For men in this age group, just a small amount of regular exercise — regardless of intensity — is as beneficial as giving up smoking, they said.
The evidence comes from a major project in Norway called the Oslo Study.
In it, doctors enrolled thousands of men born between 1923 and 1932, who were given health checkups and volunteered information about their lifestyle and physical activity.
The initiative was launched in 1972-3 with a first survey among nearly 15,000 men.
In 2000, the survey was repeated among the same group, of whom 12,700 had survived.
Of these 5,700 were able or willing to continue in the research. By 2011, deaths reduced this total to just under 3,600.
The researchers were struck by the impact of regular physical exercise during the 2000-2011 period, when the volunteers were aged in their seventies or eighties.
“A mortality reduction of 40 percent was associated with a moderate use of time (30 minutes, six days a week) irrespective of whether the activity was light or vigorous,” their study said.
Among those who exercised vigorously — defined as hard training several times a week — the lifespan was a whopping five years longer than among those who were sedentary.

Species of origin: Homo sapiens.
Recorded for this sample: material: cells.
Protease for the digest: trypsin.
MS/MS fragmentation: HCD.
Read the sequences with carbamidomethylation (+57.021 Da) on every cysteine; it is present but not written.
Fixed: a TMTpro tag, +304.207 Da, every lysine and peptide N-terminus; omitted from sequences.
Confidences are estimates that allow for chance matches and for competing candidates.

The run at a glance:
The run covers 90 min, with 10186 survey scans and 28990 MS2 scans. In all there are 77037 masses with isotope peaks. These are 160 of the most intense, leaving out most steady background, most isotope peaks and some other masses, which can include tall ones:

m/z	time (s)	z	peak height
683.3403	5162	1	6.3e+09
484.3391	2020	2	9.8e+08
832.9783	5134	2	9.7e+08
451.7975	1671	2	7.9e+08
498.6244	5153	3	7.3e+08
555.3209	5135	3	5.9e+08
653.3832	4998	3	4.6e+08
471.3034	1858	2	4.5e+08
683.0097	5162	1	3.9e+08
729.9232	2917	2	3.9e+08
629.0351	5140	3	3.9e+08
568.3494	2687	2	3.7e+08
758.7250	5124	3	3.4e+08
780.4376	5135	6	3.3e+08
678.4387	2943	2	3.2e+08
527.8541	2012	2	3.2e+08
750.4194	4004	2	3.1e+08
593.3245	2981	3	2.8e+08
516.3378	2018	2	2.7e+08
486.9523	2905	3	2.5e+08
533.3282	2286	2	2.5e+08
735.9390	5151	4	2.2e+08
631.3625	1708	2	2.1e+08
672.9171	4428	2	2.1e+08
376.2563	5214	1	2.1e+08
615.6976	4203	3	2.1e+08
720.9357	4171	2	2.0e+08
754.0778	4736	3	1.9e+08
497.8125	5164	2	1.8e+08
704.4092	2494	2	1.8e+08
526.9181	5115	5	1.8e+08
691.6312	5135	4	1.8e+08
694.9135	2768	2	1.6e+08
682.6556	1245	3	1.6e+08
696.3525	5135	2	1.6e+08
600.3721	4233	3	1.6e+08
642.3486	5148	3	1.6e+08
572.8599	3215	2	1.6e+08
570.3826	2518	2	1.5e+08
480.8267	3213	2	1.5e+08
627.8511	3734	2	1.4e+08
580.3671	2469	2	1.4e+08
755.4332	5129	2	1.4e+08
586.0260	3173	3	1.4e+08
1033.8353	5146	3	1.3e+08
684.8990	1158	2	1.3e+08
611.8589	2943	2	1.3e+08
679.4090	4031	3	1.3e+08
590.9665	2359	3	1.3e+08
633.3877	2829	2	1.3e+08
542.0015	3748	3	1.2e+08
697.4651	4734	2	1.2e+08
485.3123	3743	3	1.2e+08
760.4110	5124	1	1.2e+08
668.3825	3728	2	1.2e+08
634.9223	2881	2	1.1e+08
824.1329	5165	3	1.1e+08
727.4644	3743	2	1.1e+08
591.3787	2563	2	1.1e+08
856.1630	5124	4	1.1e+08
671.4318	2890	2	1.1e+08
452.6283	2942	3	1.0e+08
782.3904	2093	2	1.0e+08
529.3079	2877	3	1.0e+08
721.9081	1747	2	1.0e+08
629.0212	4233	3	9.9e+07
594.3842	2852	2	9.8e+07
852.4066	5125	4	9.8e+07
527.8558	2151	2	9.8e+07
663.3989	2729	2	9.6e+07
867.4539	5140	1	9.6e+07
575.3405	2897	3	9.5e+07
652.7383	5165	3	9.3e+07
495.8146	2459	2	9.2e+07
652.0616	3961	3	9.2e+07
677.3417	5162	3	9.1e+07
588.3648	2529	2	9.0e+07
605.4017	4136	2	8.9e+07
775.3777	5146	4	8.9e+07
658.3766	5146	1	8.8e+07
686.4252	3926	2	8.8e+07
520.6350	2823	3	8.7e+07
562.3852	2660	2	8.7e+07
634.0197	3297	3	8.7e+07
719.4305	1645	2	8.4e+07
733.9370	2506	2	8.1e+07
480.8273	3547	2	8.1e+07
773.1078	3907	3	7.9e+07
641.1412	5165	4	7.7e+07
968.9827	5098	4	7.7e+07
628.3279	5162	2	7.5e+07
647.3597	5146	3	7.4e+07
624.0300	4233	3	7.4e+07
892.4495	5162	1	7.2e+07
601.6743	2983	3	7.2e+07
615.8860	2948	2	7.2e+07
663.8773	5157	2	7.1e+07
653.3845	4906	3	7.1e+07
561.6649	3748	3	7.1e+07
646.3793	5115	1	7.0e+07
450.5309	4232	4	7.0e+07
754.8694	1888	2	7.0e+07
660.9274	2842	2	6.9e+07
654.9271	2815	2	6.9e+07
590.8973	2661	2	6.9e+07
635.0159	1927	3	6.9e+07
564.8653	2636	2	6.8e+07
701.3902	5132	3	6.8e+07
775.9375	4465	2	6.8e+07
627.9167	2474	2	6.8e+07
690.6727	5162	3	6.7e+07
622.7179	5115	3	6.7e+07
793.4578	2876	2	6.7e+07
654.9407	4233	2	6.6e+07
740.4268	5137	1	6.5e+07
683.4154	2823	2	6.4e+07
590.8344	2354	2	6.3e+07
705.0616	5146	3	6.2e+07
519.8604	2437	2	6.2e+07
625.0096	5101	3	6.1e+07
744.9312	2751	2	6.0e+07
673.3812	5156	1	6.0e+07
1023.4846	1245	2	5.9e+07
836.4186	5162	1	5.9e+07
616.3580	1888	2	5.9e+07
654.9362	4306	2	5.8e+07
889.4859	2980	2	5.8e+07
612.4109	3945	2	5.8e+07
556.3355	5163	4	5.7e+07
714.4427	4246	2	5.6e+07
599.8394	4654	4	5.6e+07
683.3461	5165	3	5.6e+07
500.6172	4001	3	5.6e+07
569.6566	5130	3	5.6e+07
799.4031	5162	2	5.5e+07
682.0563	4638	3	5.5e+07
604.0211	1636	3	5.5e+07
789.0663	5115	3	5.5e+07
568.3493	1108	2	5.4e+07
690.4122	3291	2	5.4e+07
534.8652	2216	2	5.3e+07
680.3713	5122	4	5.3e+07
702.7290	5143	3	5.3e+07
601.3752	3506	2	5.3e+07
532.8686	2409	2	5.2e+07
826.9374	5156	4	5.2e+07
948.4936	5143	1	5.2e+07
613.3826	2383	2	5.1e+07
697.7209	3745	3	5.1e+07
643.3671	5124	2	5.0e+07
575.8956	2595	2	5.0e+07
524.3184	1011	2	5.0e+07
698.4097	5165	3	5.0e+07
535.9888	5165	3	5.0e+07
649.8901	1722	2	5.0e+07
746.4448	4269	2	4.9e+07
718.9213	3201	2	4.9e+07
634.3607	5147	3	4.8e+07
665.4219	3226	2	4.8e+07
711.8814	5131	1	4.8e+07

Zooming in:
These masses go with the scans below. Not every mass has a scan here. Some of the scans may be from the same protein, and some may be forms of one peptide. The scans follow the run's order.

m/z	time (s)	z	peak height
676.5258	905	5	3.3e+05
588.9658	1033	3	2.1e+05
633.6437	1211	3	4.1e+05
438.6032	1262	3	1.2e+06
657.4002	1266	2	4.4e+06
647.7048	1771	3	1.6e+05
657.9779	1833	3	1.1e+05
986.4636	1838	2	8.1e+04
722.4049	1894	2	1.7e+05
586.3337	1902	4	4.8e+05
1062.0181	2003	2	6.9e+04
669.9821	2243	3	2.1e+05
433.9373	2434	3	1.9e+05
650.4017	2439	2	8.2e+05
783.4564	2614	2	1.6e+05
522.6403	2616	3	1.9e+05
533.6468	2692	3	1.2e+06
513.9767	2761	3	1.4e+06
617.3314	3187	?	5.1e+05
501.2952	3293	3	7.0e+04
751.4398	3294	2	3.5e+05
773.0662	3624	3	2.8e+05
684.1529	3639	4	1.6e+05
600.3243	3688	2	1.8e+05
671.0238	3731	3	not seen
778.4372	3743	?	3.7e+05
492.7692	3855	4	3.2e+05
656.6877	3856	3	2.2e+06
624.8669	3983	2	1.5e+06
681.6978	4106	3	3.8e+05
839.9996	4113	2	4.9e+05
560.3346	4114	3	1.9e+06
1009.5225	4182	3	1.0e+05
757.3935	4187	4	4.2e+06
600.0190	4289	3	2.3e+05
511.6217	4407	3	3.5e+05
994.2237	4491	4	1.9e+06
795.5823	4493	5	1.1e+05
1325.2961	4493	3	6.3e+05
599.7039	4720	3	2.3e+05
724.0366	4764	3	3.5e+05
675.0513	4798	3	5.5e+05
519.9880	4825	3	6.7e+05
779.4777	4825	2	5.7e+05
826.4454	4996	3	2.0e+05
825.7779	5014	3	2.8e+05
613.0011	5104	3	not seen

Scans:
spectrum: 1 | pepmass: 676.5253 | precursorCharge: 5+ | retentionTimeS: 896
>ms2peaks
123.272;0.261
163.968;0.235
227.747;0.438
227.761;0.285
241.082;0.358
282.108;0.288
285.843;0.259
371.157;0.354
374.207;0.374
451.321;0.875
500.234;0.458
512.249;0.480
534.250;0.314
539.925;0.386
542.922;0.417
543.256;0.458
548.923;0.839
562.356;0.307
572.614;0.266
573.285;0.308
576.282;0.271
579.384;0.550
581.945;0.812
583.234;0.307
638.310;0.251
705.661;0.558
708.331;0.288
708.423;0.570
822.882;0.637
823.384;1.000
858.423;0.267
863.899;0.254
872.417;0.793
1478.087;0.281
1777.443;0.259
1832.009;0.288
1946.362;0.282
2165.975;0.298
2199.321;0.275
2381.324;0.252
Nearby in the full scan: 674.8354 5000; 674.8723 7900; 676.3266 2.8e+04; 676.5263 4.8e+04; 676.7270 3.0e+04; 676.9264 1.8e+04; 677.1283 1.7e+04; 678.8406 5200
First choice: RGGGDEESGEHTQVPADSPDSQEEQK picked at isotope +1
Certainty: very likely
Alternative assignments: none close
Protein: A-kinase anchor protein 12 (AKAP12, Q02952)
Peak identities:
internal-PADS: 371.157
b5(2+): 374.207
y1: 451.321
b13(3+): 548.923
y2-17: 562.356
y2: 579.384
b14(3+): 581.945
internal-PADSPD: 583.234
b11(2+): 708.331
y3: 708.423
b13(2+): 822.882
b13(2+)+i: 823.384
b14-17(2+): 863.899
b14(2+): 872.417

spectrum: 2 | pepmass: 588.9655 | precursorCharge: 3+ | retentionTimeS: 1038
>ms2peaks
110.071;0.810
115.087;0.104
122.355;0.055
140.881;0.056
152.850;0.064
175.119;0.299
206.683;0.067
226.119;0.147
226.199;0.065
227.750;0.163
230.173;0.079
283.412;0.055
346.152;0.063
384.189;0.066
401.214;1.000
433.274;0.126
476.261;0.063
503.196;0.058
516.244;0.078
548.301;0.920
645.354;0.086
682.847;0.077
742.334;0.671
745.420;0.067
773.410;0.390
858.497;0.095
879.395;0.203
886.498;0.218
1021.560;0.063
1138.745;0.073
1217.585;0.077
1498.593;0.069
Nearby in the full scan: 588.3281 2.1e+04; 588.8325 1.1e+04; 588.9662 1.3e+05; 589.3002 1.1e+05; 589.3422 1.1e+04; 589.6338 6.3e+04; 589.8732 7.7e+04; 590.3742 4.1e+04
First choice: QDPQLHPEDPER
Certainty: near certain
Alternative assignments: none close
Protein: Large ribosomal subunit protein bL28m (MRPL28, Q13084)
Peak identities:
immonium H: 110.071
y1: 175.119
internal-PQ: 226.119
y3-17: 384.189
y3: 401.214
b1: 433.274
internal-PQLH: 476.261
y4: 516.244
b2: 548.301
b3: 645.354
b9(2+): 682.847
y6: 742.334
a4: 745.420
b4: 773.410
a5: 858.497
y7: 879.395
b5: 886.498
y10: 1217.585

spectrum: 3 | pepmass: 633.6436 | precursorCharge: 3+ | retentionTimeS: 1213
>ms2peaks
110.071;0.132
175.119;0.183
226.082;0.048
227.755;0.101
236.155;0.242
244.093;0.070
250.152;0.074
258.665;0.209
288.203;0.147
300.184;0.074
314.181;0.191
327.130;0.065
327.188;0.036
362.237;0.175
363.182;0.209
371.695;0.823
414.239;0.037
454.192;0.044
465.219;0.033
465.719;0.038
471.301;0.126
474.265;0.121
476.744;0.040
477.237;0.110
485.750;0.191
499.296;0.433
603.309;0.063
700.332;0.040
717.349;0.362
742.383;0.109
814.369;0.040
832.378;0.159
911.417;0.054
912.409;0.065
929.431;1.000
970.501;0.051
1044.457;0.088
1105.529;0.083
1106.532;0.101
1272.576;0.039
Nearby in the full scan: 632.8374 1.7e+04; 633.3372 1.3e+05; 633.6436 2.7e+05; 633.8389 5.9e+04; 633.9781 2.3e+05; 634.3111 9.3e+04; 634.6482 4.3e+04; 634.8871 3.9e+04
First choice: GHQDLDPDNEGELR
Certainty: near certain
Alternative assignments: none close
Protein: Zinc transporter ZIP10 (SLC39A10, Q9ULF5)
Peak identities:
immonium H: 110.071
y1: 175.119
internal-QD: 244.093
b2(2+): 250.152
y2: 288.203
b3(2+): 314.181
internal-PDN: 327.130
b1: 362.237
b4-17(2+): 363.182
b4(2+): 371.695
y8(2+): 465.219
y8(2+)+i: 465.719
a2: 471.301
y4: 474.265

The study, led by Ingar Holme, a professor at the Norwegian School of Sports Sciences, is published online in the British Journal of Sports Medicine.
Volunteers who took part in the study after the relaunch in 2000 were the healthiest survivors of the original batch, which potentially skews some of the data.
But even when this is taken into account, the benefits of regular exercise were clear, the authors said.
“Physical activity should be targeted to the same extent as smoking with respect to public health prevention efforts in the elderly,” they said. -AFP